BOSTON (CBS) – When 14-month-old Liam isn’t feeling well, his mother Heidi Chang says she had to get creative when it comes to visiting his pediatrician.
“We have a lot of back and forth with her,” Chang said. “We do a lot of phone sessions or things like that or we just email the pediatrician. I think they’re so overwhelmed that they don’t really want us to come in if it’s not such a big deal.”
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“Now is a difficult time for us pediatricians. Our offices are being flooded,” says Dr. Scott Hadland, chief of Adolescent Medicine at Mass General Hospital. “It’s almost certainly because of COVID. If it’s not COVID itself that makes kids sick, it’s the concern about having COVID and we’re here to help families navigate through it all.”
Pediatricians balance between seeing sick children, COVID testing, vaccinations and staff shortages.
“The demand for sick visits and the demand for children to come in and undergo COVID testing has skyrocketed,” explains Dr. Robyn Riseberg, the founder of Boston Community Pediatrics.
One big reason, kids are finally back in school.
“Now everyone is back together, and kids are getting sick and they need to be seen and because of COVID and because kids under 12 can’t be vaccinated, everybody needs to get tested,” said Dr. Riseberg.
And this is when the phones start ringing.
“Parents and children are placed in difficult positions where if they experience symptoms, they often require a formal COVID test to return to work or school,” added Dr. Hadland to it.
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Whether it’s COVID or the fear of having COVID, pediatricians say the only way to find out is to get tested.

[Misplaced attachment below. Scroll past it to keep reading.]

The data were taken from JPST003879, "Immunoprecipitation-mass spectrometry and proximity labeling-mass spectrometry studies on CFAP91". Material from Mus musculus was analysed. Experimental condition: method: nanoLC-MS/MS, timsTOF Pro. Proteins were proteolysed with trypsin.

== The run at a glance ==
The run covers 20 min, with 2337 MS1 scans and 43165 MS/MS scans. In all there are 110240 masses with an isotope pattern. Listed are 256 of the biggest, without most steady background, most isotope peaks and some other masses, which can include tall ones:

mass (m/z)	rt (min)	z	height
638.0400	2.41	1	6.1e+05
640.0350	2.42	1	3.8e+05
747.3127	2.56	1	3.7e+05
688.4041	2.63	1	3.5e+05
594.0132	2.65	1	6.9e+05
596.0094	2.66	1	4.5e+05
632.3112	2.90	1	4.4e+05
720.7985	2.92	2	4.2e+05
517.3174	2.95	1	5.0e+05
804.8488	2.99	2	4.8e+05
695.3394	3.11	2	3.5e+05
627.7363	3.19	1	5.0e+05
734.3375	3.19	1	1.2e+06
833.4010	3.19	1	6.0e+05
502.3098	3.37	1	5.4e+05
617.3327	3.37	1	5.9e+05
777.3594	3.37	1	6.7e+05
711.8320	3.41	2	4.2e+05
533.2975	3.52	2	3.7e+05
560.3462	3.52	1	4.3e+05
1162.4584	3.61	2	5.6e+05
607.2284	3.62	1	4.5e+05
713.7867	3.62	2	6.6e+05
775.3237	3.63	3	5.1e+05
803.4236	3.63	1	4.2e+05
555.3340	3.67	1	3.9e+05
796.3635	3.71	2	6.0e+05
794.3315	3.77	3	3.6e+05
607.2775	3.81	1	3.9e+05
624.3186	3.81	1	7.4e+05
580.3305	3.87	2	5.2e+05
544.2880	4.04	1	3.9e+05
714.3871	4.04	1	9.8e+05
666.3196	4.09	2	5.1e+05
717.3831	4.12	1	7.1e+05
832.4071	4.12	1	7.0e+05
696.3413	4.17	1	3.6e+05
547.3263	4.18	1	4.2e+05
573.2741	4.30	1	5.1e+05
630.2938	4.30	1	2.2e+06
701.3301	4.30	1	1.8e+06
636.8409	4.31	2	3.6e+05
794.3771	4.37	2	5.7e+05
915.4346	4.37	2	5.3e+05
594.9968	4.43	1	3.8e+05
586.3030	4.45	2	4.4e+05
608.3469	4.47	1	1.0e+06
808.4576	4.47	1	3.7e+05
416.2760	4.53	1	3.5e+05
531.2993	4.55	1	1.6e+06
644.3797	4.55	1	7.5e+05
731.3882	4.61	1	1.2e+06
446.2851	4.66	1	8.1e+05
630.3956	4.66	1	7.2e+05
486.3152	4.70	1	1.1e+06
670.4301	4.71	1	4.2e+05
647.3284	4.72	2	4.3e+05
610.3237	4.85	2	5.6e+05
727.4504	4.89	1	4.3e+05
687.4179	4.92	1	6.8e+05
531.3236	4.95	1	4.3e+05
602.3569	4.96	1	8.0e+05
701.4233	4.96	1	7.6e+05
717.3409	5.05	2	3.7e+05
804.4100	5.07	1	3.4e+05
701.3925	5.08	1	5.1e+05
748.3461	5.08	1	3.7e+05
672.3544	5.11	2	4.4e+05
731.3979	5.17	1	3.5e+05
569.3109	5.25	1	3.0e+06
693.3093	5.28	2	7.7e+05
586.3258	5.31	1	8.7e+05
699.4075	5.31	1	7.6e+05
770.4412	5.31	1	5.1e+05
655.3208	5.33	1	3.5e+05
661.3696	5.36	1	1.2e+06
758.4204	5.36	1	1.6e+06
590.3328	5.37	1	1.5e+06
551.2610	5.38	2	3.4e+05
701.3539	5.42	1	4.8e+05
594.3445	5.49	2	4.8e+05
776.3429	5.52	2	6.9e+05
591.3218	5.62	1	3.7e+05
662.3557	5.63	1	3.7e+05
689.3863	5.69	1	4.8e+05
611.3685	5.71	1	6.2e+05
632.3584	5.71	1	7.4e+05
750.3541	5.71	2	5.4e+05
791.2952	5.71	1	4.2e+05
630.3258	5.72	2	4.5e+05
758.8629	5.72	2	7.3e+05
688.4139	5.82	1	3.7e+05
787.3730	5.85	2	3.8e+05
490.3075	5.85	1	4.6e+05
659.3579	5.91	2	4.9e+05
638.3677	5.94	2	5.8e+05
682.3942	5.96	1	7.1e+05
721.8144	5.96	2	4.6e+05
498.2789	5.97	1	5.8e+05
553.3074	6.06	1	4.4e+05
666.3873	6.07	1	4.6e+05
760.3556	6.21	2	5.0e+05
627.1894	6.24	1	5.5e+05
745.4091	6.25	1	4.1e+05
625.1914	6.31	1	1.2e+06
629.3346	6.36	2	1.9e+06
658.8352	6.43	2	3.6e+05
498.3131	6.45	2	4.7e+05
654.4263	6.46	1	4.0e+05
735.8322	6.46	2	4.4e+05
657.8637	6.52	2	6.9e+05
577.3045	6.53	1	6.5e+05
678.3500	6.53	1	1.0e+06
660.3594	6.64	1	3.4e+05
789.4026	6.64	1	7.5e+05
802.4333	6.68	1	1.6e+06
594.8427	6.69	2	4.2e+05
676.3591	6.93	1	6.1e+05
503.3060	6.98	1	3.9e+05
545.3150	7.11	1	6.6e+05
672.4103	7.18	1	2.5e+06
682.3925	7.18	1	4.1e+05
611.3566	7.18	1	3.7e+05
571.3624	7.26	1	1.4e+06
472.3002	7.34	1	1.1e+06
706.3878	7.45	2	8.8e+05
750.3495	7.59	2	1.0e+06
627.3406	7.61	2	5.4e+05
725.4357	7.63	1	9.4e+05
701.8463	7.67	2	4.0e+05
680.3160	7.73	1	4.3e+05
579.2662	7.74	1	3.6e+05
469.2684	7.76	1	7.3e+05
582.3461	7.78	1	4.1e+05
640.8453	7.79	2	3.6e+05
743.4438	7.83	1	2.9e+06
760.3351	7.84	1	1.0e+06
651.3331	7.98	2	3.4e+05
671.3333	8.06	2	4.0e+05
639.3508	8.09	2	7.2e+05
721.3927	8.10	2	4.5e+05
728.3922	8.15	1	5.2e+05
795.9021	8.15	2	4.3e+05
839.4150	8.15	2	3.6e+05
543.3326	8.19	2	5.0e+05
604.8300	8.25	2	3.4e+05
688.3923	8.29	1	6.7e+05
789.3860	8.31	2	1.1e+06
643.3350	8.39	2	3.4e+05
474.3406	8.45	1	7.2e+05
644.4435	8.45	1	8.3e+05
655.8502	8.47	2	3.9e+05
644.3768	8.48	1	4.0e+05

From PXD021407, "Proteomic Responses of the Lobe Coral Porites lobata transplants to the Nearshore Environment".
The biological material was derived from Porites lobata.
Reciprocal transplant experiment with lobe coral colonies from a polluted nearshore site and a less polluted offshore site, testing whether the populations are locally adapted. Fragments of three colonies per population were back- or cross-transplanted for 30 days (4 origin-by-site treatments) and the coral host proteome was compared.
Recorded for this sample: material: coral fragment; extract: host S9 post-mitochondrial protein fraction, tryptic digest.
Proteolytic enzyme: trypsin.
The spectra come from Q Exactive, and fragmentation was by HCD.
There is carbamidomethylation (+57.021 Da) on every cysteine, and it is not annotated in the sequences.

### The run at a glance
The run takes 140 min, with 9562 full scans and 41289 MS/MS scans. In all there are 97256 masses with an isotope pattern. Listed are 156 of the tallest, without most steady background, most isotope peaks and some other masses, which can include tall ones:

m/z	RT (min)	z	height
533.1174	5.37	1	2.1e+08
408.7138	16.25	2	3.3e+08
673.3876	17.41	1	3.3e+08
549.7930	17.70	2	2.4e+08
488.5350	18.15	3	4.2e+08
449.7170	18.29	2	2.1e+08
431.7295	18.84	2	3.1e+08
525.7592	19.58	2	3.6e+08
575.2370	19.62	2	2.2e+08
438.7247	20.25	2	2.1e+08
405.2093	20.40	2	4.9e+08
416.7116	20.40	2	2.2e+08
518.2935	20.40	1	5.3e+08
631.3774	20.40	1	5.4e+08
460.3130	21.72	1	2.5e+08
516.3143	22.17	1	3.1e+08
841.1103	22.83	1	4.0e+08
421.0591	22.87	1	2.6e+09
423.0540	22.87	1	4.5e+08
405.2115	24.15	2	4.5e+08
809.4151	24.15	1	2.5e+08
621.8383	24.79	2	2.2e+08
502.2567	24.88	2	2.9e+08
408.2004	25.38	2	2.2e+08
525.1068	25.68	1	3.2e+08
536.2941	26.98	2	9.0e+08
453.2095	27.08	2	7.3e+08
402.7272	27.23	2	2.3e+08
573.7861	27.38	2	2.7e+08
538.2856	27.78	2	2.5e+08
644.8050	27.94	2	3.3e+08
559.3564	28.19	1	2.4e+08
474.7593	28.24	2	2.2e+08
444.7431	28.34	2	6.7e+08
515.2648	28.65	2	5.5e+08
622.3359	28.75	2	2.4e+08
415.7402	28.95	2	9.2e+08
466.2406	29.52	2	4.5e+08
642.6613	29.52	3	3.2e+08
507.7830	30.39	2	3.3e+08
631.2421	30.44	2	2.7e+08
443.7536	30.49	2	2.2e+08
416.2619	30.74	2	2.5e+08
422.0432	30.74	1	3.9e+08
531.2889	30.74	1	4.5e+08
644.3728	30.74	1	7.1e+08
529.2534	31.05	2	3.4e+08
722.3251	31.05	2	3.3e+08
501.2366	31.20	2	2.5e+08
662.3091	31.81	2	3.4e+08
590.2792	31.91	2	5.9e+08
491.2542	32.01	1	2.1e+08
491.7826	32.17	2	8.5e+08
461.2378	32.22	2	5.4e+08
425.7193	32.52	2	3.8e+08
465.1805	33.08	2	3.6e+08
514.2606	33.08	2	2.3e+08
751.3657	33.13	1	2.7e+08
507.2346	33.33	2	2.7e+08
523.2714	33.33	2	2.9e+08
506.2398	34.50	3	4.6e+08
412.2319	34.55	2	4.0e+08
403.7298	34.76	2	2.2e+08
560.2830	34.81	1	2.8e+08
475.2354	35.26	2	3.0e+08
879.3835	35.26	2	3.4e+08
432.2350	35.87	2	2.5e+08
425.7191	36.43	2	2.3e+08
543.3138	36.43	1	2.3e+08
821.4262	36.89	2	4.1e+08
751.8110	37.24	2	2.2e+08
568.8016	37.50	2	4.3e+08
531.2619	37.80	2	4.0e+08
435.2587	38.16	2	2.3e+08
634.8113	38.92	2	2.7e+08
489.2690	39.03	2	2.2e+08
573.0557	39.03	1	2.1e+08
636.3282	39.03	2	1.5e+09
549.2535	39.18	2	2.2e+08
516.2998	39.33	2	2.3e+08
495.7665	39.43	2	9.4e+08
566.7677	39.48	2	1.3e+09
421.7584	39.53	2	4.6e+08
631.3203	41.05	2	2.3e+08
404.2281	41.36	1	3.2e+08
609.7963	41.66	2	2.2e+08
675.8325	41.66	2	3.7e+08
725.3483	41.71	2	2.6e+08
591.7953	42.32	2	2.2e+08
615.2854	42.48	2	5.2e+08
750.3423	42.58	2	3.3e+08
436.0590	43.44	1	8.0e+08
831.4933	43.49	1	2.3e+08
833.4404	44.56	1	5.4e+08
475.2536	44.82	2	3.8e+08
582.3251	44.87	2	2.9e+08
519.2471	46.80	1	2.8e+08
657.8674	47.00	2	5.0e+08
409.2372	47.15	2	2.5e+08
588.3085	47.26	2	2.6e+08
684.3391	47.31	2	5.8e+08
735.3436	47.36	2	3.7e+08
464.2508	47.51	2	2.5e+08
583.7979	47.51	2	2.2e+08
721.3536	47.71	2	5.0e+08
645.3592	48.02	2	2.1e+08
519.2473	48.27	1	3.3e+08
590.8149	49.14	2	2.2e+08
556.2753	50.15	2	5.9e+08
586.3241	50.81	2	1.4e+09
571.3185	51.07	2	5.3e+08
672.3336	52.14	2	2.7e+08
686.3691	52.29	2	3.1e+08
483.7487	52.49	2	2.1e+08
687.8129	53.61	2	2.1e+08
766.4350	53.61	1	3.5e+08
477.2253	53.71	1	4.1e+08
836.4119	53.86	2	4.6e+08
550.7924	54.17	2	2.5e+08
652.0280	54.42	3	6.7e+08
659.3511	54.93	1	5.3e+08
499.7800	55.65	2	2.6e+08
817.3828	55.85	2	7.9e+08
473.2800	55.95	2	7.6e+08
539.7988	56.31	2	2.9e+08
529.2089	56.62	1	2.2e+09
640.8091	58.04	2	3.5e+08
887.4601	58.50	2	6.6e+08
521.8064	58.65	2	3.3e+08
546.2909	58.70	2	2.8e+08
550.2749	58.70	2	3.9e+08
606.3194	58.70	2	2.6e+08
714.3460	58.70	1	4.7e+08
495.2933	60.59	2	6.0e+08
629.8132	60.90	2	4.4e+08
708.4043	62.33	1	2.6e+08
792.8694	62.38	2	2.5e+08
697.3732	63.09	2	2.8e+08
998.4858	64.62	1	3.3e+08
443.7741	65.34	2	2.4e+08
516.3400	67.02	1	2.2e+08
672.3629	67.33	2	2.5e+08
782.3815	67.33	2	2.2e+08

“There’s so much need and people are back to work and back to school and trying to fit everything in and it’s so hard to do,” said Dr. Riseberg.
The Boston Community Pediatrics, which opened in the midst of the pandemic, still had to adapt some of their practices.
“We’ve rearranged our schedule so we do COVID testing every day from 4-5 outside our building and we put sick kids at the end of the day so we don’t confuse sick and healthy kids,” she said.
This, in addition to exam rooms with windows and linking telehealth appointments with tests.
“We know that access to your provider and your pediatrician is so important now because they are nervous and concerned about their child,” Riseberg added.
“I really want to be clear when a parent or child themselves are concerned and want to see a doctor, they absolutely need to see a doctor. This is what we are here for and although we are very busy, we are doing what we can,” said Dr. Hadland.
A total solution that is now twofold.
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“First, I would like to encourage parents to show us some mercy, we work very hard,” added Dr. Hadland to it. “My advice for the longer term is that parents and in fact all people aged 12 and older should be vaccinated.”